And if I were doing a mystery shopping visit for those coffee shops, I would certainly want to highlight those baristas who took the extra step and made sure I had a satisfactory experience at the store. Even that little service of bringing my coffee to my end of the counter is notable and makes me appreciate them that much more.

Bottom line: If you want to do more than just squeak by in customer satisfaction, if you want to offer more than just “meh, I guess it wasn’t terrible,” then you should look for the employees who do good work. While you can find them on your own, if you’ve got more than one location, you’ll have trouble making that all work. This is where a mystery shopping program can make a big difference.

To learn more about how to use a mystery shopping program in your businsess, please visit our website. You can also speak to one of our restaurant mystery shopping experts and get your questions answered.

Photo credit: Wild Bill (Wikimedia Commons, GNU Free Documentation License, Version 1.2)

Mystery Shopping

Churches Should Hire Mystery Shoppers, Not Ask Friends

A friend of mine loves independent coffee shops so much, whenever he moves, he spends weeks and months scoping out the new independent shops around his city, until he finds a few that become his go to place for meetings, getting work done, or just sitting and reading.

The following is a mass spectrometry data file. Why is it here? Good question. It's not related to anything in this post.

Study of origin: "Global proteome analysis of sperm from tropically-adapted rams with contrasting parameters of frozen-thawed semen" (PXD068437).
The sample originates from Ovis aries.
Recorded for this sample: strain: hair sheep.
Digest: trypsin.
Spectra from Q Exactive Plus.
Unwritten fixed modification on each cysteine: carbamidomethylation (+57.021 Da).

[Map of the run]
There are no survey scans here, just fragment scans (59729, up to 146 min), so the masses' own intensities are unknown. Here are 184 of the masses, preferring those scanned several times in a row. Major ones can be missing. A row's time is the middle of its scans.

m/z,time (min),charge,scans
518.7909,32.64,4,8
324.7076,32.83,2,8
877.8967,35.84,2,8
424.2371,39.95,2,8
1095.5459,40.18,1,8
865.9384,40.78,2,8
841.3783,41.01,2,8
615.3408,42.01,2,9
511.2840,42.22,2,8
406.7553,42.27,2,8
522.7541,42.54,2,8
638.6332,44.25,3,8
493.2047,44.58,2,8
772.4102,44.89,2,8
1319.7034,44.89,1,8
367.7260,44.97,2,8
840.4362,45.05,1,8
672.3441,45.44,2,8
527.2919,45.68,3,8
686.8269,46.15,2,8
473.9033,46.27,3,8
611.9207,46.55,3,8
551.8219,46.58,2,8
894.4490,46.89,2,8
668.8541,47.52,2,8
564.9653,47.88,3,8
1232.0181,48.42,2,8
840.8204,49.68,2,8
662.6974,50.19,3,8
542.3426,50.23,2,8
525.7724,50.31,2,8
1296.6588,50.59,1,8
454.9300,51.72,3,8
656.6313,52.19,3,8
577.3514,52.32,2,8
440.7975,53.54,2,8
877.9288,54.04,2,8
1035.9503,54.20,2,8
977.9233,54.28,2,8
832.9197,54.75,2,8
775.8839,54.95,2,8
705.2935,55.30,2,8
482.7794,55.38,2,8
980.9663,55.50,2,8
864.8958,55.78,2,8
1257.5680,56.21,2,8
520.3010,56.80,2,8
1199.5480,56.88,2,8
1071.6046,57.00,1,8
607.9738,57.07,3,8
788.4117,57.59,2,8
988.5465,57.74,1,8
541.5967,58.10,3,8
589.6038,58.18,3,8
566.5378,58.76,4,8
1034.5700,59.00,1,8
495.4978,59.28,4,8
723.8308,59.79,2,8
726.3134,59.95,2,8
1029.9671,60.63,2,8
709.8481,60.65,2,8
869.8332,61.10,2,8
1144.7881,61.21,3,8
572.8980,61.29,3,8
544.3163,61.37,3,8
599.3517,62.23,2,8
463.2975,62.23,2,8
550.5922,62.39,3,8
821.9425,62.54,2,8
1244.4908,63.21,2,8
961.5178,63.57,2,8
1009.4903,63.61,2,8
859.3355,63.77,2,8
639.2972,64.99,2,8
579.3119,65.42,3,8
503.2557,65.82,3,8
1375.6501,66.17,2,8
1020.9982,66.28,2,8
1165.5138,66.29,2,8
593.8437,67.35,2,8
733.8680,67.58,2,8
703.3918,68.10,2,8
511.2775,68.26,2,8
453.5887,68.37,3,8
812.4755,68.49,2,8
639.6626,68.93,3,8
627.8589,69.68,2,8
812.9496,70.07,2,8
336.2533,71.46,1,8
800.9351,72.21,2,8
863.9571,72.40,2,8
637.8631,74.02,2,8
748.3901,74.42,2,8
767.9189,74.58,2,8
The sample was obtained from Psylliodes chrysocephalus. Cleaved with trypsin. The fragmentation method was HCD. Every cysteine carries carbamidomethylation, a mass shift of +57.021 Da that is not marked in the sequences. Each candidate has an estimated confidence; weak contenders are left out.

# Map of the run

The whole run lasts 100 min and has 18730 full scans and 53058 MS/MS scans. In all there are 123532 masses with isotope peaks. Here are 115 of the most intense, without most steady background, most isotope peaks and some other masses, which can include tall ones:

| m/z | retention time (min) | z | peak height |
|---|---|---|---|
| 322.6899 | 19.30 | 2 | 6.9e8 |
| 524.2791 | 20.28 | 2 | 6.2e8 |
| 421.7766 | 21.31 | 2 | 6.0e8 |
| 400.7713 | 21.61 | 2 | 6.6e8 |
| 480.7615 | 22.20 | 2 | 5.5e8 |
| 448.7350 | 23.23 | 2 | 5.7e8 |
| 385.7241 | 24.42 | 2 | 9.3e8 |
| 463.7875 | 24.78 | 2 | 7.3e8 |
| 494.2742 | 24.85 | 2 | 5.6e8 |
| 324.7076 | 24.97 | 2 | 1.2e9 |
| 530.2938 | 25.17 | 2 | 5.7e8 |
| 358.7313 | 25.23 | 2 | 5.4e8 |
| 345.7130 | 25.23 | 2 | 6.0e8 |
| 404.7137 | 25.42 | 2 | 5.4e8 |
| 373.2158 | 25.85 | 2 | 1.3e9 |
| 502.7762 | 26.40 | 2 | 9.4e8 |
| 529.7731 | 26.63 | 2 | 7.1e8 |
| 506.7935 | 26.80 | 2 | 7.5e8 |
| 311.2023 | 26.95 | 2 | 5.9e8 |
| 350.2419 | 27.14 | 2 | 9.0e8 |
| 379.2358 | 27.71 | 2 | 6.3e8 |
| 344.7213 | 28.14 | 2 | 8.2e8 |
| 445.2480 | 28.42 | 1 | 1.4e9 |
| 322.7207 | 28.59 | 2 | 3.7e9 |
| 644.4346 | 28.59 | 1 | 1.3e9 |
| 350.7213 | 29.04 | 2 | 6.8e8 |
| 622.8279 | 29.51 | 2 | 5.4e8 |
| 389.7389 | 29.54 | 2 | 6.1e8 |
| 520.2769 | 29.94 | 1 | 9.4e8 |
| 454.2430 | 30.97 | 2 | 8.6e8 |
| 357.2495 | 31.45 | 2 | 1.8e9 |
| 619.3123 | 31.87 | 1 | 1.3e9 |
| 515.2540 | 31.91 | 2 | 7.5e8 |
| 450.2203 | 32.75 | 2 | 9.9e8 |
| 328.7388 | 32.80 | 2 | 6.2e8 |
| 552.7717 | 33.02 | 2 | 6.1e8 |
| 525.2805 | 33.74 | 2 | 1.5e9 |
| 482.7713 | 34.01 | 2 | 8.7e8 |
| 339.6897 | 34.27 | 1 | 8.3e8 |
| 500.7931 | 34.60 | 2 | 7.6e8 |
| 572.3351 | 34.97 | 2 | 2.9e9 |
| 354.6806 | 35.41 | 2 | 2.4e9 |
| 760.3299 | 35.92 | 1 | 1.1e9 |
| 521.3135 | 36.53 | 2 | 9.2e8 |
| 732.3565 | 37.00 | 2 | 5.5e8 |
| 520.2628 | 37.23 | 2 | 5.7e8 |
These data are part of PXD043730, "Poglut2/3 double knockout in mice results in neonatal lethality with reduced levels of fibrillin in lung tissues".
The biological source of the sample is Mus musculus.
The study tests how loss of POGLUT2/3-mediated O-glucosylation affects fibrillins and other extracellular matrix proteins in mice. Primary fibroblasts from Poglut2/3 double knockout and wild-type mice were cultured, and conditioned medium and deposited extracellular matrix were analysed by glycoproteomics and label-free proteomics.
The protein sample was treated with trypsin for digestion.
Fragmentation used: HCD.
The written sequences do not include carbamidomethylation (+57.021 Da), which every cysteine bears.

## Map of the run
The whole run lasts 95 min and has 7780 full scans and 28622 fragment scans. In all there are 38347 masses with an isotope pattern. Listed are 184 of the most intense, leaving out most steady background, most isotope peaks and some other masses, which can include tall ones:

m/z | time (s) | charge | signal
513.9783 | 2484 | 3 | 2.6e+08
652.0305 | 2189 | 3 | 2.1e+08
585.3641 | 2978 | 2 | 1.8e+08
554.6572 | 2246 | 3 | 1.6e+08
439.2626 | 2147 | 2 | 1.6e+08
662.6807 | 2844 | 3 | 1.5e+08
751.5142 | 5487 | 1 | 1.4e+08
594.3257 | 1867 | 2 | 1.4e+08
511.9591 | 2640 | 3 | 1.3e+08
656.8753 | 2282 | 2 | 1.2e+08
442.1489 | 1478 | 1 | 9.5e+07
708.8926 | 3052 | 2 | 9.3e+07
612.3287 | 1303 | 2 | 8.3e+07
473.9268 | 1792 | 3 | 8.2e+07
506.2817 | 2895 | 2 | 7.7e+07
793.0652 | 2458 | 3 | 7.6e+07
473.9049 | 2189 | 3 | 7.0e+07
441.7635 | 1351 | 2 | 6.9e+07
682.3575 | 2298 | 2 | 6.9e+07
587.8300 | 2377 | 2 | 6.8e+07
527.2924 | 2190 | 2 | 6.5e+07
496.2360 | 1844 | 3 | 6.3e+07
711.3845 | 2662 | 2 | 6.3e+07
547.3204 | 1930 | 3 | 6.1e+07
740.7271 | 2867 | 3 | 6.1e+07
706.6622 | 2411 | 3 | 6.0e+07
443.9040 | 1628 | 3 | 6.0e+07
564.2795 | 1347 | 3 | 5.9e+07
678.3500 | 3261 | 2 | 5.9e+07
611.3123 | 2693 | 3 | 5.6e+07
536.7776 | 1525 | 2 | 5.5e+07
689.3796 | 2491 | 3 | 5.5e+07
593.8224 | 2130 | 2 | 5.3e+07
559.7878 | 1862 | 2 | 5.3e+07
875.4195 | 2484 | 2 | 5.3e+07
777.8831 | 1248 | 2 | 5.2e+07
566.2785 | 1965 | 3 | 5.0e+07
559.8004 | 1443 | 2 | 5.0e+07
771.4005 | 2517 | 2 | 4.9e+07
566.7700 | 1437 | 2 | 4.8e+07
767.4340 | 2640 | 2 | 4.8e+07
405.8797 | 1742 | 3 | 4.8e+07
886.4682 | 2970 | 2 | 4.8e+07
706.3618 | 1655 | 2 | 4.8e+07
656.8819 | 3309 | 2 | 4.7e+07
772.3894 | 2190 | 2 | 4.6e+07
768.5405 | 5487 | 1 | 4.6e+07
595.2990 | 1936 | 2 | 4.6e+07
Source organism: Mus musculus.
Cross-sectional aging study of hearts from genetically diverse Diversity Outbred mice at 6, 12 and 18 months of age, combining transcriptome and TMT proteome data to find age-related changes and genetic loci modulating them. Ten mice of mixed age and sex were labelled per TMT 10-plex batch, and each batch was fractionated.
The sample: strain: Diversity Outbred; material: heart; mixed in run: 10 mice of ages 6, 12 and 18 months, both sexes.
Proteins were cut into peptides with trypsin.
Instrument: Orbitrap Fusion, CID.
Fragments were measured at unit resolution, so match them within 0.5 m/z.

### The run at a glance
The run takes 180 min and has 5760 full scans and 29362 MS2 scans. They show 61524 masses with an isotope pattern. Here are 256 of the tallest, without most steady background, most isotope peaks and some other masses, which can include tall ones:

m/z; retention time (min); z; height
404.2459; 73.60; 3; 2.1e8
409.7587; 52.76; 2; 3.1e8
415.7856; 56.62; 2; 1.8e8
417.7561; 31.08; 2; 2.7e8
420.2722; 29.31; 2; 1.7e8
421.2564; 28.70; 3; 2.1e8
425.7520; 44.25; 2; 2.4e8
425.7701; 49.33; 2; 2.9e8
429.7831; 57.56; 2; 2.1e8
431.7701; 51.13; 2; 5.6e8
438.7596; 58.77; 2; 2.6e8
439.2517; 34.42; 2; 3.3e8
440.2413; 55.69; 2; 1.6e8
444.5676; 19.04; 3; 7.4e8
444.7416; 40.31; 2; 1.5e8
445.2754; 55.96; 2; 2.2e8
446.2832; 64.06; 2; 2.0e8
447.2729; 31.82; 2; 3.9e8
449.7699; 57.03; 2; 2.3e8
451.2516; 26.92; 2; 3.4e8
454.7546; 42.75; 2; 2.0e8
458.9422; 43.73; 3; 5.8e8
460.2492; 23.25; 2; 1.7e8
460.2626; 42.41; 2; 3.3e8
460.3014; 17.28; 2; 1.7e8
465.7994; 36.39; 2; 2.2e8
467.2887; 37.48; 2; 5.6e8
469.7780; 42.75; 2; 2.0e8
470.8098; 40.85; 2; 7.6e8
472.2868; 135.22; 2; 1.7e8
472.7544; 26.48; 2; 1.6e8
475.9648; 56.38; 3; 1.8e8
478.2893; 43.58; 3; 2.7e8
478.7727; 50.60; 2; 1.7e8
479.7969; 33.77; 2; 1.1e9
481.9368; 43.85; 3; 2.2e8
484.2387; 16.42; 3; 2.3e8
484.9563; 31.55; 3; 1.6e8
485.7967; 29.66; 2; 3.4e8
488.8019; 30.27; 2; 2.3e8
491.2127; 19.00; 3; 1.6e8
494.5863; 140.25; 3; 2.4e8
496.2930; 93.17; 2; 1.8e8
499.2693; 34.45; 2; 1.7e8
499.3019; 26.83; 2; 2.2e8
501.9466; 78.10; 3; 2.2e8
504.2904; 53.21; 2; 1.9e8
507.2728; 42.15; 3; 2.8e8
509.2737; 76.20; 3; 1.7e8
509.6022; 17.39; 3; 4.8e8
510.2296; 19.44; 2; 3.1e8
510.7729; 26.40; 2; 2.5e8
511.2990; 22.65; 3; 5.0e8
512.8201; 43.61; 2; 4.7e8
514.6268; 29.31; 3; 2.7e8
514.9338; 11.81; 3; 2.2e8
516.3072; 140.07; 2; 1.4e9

He also visits Heine Brothers Coffee whenever he’s here in Louisville, and loves the one on Bardstown and Longest, with the little Carmichael’s Bookstore attached to it.

That got me to thinking about coffee shops using mystery shoppers to determine how well they’re doing, as well as how their competition is doing.

Why not? Restaurants and bars hire mystery shoppers to make sure they’re providing top-notch service to their customers, and I’m sure the big chain coffee shops do it too. So why can’t independent coffee shops?

A latte with a printed image on the foam. Some independent coffee shops have begun using foam printers.Whether you’ve got a small single shop or you own a small chain of 17 stores like our local Heine Bros. Coffee, mystery shoppers can help you find the problem areas you might be missing and to show you the places where you excel.

This is especially important if you own several shops and can’t be there to oversee the quality control on all of the shops. Besides, when the cat’s away, the mice will sometimes play, and they’ll be on their best behavior when the cat’s around. (Translation: People behave well when the boss is there, but you don’t see what’s happening when you’re not.)

Here are a few ways mystery shoppers can help you improve your customer experience.

  • Are your bathrooms clean? You may get busy in a small store, and not realize your bathrooms get filthy after a few hours. Most restaurant mystery shoppers, especially at fast-food restaurants, are asked to make a bathroom check.
  • Do your baristas smile and are they friendly? Again, this is another request of the fast-food customer experience management people — they want their guests to receive a friendly greeting and a smile. If your customers think you don’t want them or appreciate them, they won’t come back.